Getting Americans masked up is a top priority for the Biden administration.
Biden, who calls wearing masks “a patriotic act,” signed an executive order Wednesday – his very first as President – to ask Americans to wear masks of their choice for the first 100 days of the new administration. The executive order also requires mask use on all federal property, though in this case, not just any old mask will do.
On Wednesday, after the inauguration, White House press secretary Jen Psaki showed off her bright white N95 mask in the press briefing room. “I wore it out, of course, here today and will continue to do that,” Psaki said after removing her medical-grade mask and before turning to questions.
N95 masks are considered the gold standard in personal protective equipment because they block 95% of large and small particles utilizing a unique electrostatic filter.
The filter works by trapping neutral particles like bacteria and viruses before they pass through the mask, protecting the wearer and those around them. It’s similar to how socks might get stuck to a blanket in the dryer. The N95 mask, which costs roughly $5, also fits securely to the face, eliminating most of the leakage that may occur with a loose-fitting cloth or paper mask.
Studies have shown that masks significantly decrease the chances of transmitting or contracting the coronavirus. But not all masks provide equal protection. Depending on the fabric and number of layers, homemade and simple cloth masks have a range of effectiveness that can be as low as 26%, which leaves the wearer vulnerable.
Some experts like Brigham and Women’s Hospital and Harvard Medical School physician Dr. Abraar Karan have been advocating for public use of N95 masks from the start of the pandemic. In an interview with CNN Chief Medical Correspondent Dr. Sanjay Gupta, Karan outlined why N95s are critical at this stage of the pandemic.
“If for four weeks the country essentially wore these masks in those risky settings like that indoors, what kind of difference do you think it would make?” Gupta asked.
“This would stop the epidemic,” Karan responded.
The quality of protection a face mask can provide is crucial. A respiratory illness like the coronavirus is transmitted through aerosols, tiny particles that waft and hang in the air. Some virus-carrying particles are small enough to travel through or around lower-quality masks, making the wearer vulnerable to inhalation of viral particles.
“We know now that aerosols spread best when there is poor ventilation, crowding and close contact that’s prolonged,” Karan told Gupta in an interview. “So we were arguing that actually in those settings, cloth masks alone are not going to block aerosols.”
Karan is not the only expert who has been vocal in support of better quality masks for the general public. Former US Food and Drug Administration Commissioner Dr. Scott Gottlieb wrote in an op-ed in the Wall Street Journal that “encouraging Americans to wear higher-quality masks is a simple step that might make a difference.”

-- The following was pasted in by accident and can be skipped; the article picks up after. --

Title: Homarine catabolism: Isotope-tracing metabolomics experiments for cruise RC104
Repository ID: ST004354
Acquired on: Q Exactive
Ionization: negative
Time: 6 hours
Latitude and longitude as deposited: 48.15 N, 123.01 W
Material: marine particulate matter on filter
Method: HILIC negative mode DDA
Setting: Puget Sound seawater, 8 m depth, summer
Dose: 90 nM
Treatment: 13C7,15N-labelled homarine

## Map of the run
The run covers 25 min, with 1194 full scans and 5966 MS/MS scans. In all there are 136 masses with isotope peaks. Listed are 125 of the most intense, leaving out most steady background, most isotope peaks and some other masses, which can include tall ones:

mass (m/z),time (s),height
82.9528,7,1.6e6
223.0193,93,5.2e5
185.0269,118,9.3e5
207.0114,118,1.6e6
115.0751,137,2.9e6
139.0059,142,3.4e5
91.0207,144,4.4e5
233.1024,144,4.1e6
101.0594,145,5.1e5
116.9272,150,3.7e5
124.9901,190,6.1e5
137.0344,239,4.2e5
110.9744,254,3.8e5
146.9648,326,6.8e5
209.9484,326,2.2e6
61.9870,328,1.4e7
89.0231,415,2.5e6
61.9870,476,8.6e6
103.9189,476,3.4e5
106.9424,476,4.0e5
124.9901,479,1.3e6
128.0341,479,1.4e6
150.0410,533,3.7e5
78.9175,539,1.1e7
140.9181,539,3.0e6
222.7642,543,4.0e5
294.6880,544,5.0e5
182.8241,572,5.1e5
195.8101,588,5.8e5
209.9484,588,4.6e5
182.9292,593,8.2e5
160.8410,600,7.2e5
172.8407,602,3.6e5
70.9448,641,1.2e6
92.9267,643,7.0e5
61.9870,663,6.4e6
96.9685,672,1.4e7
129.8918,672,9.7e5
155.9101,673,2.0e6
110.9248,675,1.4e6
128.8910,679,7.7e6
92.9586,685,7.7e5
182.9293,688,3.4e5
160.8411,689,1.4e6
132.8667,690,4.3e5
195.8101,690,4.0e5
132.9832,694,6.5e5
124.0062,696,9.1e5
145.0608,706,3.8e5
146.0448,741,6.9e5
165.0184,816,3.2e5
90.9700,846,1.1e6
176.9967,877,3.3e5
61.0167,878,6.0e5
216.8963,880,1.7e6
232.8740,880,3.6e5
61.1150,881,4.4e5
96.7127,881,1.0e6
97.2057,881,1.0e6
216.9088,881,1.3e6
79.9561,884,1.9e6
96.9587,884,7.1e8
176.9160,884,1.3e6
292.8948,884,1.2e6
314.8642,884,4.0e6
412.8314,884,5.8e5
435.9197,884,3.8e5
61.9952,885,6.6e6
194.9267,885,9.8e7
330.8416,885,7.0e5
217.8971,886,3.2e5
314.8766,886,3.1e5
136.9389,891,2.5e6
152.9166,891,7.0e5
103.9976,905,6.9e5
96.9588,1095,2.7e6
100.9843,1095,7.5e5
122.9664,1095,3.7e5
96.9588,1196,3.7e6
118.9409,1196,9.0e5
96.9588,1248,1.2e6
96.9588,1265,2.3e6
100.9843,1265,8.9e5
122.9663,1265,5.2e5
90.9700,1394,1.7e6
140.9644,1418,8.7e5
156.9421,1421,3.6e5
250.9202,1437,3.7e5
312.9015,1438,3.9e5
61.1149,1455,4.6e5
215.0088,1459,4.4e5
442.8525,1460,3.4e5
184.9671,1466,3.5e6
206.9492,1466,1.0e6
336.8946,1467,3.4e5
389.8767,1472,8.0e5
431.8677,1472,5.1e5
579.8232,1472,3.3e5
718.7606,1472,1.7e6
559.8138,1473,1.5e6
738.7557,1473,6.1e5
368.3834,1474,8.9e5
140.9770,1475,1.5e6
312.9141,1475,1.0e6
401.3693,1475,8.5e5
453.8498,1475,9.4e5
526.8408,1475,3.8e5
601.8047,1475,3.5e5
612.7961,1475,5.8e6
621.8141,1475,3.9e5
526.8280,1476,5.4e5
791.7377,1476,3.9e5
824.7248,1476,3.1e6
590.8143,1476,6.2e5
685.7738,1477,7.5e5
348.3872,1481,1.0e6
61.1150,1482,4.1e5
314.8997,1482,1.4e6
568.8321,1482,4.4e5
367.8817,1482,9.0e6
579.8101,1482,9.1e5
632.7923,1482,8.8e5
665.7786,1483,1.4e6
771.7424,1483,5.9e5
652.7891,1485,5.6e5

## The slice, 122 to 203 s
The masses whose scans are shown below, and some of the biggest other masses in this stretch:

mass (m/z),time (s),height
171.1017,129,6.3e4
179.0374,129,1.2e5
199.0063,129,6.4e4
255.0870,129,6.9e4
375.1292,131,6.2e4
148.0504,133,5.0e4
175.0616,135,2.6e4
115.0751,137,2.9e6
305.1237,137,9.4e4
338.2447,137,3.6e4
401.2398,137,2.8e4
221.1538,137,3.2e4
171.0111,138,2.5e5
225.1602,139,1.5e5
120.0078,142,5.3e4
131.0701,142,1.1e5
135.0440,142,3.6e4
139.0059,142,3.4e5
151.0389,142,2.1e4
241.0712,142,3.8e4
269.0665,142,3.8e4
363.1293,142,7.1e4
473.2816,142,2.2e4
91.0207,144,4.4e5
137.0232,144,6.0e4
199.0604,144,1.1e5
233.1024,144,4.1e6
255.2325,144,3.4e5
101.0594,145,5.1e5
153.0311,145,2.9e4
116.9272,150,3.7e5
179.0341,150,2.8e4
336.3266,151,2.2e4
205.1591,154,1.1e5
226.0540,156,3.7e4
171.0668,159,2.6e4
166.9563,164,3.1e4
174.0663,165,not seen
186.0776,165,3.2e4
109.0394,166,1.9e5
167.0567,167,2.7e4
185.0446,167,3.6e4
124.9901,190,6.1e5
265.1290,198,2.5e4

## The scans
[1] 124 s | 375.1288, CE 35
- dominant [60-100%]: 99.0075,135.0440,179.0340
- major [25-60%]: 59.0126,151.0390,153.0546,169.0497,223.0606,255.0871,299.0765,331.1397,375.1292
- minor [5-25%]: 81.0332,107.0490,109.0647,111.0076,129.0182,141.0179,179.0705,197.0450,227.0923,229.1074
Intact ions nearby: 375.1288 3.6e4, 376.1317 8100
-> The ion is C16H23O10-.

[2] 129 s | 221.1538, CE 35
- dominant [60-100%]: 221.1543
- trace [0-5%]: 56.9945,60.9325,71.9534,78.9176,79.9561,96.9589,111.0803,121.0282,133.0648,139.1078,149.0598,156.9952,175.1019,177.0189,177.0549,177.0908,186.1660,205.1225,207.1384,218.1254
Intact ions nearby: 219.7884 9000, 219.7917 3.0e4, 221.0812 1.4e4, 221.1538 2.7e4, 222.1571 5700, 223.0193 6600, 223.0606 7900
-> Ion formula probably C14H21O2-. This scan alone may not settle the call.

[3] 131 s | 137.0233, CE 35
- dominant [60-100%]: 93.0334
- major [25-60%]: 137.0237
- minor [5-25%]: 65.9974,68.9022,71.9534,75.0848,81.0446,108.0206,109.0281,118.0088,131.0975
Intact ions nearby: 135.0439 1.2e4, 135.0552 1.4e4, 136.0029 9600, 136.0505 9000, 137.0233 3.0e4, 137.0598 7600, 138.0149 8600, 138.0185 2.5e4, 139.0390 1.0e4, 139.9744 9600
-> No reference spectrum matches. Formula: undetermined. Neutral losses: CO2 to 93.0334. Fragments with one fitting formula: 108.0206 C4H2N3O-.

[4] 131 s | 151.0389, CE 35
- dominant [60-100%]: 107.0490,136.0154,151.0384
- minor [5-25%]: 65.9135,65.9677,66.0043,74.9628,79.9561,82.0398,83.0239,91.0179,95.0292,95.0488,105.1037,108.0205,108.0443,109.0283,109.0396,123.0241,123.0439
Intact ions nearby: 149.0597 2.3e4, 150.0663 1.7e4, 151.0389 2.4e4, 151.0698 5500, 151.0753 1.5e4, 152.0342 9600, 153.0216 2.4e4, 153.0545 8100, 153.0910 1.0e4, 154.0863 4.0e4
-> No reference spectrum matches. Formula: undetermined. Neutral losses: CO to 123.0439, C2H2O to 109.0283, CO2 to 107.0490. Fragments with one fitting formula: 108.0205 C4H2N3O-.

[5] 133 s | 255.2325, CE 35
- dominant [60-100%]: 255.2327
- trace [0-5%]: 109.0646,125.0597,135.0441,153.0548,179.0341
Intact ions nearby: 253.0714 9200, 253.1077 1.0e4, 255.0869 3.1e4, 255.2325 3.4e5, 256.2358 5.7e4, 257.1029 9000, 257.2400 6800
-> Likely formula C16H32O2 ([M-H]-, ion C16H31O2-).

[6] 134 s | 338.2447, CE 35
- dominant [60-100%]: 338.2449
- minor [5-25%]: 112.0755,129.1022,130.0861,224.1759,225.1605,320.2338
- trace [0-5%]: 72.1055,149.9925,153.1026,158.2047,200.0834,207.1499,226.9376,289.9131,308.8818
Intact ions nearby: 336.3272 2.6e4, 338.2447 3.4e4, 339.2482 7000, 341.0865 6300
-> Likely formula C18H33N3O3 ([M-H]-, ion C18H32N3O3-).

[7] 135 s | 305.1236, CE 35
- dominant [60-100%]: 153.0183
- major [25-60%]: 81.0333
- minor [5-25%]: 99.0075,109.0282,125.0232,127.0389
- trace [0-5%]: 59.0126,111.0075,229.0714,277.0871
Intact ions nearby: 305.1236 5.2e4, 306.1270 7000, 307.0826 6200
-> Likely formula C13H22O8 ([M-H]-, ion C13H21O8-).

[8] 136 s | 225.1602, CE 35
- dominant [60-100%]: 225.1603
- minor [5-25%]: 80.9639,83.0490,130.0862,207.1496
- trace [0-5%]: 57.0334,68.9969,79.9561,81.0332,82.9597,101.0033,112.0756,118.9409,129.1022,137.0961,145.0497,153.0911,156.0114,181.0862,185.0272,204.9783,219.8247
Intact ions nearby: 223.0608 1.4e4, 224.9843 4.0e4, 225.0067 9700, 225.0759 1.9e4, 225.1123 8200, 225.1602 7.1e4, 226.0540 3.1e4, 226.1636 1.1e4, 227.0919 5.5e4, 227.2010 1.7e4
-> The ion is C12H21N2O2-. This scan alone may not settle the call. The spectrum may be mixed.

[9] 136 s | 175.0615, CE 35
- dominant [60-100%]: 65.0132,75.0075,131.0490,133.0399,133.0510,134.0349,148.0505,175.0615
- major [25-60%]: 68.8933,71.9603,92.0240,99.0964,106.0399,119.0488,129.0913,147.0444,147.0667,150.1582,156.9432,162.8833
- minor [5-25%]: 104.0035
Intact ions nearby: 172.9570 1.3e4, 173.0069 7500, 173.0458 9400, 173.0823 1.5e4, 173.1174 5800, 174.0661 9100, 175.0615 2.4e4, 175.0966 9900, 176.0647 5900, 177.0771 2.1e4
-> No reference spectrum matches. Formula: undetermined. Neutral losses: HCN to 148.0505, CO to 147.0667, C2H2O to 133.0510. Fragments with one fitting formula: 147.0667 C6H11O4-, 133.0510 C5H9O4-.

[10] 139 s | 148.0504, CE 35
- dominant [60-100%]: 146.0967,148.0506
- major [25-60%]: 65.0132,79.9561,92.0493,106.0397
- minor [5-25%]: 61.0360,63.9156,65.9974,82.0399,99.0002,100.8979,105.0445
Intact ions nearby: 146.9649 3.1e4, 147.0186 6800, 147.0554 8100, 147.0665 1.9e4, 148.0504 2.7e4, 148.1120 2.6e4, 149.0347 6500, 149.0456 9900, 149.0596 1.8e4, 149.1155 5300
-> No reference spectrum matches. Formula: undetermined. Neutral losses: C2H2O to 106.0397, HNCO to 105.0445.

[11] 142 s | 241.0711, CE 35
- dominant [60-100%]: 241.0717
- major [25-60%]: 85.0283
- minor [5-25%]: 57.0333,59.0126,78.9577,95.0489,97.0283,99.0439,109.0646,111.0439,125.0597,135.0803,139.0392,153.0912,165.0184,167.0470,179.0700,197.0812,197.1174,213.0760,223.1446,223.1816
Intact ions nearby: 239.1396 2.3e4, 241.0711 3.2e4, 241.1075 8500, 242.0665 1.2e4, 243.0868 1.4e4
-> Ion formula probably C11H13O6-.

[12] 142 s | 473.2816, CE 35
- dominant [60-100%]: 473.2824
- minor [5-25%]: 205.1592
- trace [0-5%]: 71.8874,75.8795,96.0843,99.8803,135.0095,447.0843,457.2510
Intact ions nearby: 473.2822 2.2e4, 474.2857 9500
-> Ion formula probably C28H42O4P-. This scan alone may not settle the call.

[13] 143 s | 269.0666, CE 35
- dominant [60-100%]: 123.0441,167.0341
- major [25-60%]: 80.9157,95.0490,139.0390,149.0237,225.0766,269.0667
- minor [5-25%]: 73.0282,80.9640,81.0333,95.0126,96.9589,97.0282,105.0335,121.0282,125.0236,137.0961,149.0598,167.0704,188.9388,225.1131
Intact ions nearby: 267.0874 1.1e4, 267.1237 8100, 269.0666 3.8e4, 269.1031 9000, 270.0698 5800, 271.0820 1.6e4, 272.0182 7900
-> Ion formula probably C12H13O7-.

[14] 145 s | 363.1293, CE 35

The biggest problem is lack of supply. This week marked a full year of the coronavirus, and the Biden administration has committed to invoking the Defense Production Act more often to boost manufacture of N95 masks and other critical supplies. Experts hope manufacturing will hit a speed to be able to sufficiently supply the population.
“An N95 that’s well-fitted clearly is the best that you can do,” National Institute of Allergy and Infectious Diseases Director Dr. Anthony Fauci told CNN Friday. “You could get production of that at a much higher rate now.”
Karan believes N95 masks could be an essential asset in reopening the economy as the vaccine rollout remains sluggish and quarantine fatigue soars.
“If we have better personal protection for people, they can more safely go back to work. They can more safely re-engage, especially if testing and tracing is not where we need it to be,” Karan said.
“This was going to be one way to get people back in and get the economy back up.”
Some European countries are already taking that step to prevent coronavirus spread within their borders. Earlier this week, Germany and France mandated that all citizens wear high filtration masks like the N95 in all public places.
After months of treating coronavirus patients, Karan says it’s time to invest in making sure masks people wear are even more effective. “Focus on getting better masks to as many people as possible, focus on the messaging around masks, be consistent with your messaging, make masks part of American culture to stop the epidemic.”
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The key here is to always wear a mask whenever you’re in public. One study in Lancet Digital Health found that a 10% increase in mask-wearing could lead to a three-fold increase in the odds of maintaining control over virus transmission in a community. The ability to control the spread of the coronavirus is in our hands – and on our faces.